In the lead-up to the Wellington Test, a lot has been made of how much the city's famous wind could affect the cricket. Ajinkya Rahane scored his maiden Test hundred here, six years ago, and he remembers having to tussle quite a bit with the wind whipping his bat this way and that in his backlift.
"That was a really special moment for me, getting that hundred," Rahane said in his pre-match press conference on Thursday. "I remember that my backlift was changing because of the wind and that was a challenge to control my backlift. Sometimes you've got to play with low backlift and you have got to change your guard maybe, and play accordingly.
"I keep watching my maiden hundred. This is a new challenge, playing after four-five years. That [India] team was a comparatively young team. My record in New Zealand is good but I need to stay in the present to do well for my team."
Rahane went on to elaborate on the effect of the wind on batsmen. "If the wind is coming from behind you, it pushes your bat on the outward plane, while if it comes from in front it pushes it inside," he said. "So you have to think about how to adjust for that, or even reduce the backlift. If the wind is stronger from in front, it pushes the backlift really [further] back than you want it to go. So I have to think about the stance and also the backlift, especially in Wellington.
"In Wellington, when you are batting at the non-striker's end, you look around this scenic ground and it makes you relax" Ajinkya Rahane
"Technically, you need to play close to the body, play the ball later, and play the ball in the middle of the body, especially in the initial period."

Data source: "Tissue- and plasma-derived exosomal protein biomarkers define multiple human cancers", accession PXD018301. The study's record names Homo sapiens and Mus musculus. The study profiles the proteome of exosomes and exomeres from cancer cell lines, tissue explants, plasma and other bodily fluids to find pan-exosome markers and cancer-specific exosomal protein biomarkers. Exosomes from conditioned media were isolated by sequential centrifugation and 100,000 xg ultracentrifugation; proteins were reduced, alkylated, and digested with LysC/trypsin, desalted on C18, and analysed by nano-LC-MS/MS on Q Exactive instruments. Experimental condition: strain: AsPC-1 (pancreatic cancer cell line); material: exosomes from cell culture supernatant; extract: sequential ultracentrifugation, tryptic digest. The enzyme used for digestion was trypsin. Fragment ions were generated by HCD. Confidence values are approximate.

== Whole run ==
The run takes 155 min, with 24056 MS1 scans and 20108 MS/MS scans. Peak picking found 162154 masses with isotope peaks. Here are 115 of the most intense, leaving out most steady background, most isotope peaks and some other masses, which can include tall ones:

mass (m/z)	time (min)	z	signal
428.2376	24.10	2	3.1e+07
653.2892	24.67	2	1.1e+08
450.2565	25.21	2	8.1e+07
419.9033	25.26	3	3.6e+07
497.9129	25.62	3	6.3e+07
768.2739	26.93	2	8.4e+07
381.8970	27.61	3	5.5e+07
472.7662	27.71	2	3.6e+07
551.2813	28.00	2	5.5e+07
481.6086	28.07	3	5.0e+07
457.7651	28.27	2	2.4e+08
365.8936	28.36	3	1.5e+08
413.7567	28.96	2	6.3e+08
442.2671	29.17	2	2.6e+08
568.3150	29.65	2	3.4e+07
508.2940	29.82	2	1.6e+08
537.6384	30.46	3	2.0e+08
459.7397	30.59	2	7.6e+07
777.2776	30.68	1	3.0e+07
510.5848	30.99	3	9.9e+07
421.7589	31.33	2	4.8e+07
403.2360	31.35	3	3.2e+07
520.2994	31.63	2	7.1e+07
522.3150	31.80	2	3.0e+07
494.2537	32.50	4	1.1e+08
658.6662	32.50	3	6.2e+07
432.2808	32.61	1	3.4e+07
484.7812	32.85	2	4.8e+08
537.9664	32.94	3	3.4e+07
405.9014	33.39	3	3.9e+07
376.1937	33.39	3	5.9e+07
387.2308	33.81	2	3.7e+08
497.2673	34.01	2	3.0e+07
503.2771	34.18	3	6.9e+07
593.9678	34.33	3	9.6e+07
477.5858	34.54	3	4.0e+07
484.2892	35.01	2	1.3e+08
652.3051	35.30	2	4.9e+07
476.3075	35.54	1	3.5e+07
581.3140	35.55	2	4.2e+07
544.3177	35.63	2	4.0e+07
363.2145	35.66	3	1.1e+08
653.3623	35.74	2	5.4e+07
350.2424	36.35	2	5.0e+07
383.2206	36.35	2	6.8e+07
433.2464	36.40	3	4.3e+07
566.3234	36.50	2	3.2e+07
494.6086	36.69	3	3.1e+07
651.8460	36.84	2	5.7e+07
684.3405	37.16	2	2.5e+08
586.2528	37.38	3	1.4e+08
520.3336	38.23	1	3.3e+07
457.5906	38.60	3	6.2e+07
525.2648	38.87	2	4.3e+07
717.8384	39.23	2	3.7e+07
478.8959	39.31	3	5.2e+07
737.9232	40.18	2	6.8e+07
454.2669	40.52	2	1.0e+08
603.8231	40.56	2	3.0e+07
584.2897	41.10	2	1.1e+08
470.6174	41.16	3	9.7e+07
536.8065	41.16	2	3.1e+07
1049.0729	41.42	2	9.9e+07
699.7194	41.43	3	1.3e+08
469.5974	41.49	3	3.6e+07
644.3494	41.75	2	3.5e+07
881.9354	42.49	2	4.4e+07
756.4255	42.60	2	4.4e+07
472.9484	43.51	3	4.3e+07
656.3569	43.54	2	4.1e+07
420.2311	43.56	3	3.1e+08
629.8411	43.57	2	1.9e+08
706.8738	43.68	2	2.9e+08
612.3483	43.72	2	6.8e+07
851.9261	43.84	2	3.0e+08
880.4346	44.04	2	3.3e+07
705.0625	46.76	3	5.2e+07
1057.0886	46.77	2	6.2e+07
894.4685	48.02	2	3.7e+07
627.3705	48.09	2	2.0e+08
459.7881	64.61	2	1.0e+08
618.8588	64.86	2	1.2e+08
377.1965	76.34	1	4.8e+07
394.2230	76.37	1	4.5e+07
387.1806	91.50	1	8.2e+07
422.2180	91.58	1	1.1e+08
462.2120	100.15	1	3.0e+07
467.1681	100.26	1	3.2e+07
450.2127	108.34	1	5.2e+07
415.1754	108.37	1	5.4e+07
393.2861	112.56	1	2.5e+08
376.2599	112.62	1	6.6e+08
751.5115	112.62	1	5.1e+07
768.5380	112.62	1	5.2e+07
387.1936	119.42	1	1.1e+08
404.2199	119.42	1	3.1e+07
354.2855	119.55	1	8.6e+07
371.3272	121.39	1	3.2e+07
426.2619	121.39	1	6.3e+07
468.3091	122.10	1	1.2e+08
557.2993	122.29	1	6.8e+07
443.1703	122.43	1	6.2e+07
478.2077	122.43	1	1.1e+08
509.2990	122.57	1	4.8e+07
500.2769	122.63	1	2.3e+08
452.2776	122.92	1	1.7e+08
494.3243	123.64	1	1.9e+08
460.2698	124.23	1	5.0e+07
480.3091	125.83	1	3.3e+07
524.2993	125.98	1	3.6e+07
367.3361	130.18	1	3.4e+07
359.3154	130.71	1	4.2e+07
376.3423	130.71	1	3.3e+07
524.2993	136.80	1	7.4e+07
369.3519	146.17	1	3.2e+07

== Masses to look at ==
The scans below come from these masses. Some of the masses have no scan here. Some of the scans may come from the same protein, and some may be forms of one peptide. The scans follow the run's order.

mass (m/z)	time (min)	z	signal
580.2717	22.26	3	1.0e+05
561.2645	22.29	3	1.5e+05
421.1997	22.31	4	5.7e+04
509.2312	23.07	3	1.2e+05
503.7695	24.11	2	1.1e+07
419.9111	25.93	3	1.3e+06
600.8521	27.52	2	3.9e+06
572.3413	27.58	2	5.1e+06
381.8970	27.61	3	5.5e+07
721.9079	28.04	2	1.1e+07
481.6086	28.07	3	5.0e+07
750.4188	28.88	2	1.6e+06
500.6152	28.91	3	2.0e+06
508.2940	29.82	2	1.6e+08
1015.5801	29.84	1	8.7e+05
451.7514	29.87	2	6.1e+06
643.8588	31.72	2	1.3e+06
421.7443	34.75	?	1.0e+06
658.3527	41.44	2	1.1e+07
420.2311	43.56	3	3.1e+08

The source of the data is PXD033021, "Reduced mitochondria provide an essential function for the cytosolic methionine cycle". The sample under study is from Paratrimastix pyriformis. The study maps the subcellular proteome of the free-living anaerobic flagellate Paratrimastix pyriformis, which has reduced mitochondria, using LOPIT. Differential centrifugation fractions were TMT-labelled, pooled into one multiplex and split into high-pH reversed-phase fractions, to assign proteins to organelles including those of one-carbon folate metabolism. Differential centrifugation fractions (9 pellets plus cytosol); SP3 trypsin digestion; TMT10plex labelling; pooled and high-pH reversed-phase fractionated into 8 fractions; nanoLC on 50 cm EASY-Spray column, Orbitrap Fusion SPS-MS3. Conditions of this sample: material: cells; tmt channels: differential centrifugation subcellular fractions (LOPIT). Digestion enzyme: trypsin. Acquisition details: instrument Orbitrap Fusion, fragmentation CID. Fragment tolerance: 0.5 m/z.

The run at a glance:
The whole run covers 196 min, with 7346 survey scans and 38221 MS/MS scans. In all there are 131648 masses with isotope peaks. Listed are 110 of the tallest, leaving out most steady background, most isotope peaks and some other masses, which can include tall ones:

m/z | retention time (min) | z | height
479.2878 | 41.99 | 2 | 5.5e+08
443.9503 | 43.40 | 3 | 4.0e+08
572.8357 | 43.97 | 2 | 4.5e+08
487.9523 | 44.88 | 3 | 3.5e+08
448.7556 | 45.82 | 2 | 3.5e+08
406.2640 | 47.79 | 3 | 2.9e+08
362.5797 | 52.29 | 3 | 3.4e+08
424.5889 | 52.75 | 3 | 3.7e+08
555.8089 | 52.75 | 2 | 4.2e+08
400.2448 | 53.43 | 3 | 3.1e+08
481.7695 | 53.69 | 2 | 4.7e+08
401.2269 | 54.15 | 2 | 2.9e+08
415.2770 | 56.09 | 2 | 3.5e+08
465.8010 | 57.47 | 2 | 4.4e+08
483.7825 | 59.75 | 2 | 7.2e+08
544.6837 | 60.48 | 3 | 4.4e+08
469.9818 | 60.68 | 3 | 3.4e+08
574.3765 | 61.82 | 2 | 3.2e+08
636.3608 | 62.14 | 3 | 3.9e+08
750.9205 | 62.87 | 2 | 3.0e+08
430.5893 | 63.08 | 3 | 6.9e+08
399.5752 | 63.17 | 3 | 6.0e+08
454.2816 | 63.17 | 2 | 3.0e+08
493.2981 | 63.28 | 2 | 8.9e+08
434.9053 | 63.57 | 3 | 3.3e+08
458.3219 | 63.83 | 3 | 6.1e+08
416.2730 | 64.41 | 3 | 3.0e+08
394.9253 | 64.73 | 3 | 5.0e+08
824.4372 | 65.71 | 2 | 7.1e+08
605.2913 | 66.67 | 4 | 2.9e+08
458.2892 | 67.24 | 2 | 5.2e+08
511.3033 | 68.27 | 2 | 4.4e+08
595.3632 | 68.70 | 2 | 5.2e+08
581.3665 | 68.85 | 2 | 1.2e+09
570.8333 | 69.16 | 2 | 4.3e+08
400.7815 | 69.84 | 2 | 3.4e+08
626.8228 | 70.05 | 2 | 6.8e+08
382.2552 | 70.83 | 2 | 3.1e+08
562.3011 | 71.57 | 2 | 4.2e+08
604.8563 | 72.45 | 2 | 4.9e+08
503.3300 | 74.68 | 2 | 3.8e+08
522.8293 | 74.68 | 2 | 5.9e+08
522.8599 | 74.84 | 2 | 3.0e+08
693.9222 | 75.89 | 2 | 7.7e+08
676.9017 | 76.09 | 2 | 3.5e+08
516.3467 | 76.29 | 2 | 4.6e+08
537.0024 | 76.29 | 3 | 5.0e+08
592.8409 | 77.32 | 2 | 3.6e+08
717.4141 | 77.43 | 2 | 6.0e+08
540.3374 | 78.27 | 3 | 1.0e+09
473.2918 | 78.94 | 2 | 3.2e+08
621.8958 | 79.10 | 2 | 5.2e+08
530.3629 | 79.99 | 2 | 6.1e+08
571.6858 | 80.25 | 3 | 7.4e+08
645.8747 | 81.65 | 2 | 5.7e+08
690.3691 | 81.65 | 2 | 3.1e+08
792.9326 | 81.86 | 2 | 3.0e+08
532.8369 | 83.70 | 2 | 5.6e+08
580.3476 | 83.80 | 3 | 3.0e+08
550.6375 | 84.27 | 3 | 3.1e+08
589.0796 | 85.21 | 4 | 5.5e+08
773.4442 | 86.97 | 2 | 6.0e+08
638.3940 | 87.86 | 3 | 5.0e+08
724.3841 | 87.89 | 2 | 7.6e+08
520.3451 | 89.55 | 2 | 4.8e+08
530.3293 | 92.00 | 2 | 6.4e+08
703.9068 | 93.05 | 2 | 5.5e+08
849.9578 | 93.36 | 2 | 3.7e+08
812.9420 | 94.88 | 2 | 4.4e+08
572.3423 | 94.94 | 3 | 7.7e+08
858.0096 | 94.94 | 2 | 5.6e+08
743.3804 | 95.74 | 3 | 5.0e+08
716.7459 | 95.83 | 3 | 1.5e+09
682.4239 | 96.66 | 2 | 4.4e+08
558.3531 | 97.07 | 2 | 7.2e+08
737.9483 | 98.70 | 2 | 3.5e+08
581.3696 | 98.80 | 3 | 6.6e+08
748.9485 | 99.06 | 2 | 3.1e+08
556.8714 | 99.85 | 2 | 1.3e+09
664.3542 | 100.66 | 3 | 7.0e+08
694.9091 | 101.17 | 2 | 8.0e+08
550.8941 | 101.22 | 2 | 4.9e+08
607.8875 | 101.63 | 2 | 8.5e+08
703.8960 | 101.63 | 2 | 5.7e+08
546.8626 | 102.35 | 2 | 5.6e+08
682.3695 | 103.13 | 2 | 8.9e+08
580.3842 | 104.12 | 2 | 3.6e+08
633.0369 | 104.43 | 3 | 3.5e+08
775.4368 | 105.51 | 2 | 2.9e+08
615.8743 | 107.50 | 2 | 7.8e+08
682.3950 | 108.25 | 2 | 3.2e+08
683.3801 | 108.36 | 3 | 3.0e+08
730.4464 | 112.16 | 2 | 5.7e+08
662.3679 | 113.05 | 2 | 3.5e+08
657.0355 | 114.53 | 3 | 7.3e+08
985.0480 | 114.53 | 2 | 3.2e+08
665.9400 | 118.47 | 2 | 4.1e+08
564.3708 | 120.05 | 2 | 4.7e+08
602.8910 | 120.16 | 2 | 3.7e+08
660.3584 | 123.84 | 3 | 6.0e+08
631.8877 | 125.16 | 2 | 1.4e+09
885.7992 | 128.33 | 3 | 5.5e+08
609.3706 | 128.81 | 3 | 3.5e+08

Chats with Sachin Tendulkar and Rahul Dravid, Rahane revealed, had helped him prepare for the wind.
"(The) breeze factor in so important in Wellington," he said. "I remember talking to Tendulkar and Dravid and they said the same thing - batting in Wellington is different, even if you try to ignore it, if you don't give it importance, it might be just 1% but it is very important.
"You cannot simulate the wind in the nets. As a batsman, it is instinctive in the middle, and you need to trust yourself and not be scared of altering it (backlift). You need back yourself and also need to communicate with your partner and trust what he says to you as well."
Basin Reserve is one of the prettier grounds in Test cricket, with Mount Victoria in the background. Rahane says the picturesque surrounds help him switch off when he's at the non-striker's end.
"When you are batting, there are so many thoughts in your mind," he said. "In Wellington, when you are batting at the non-striker's end, you look around this scenic ground and it makes you relax. The pressure is reduced and I like that because it distracts me from constantly thinking about cricket. If my focus is diverted to the surroundings when I'm at the non-striker's end, then when I get on strike I can use all my focus, energy and remain fresh while facing the ball."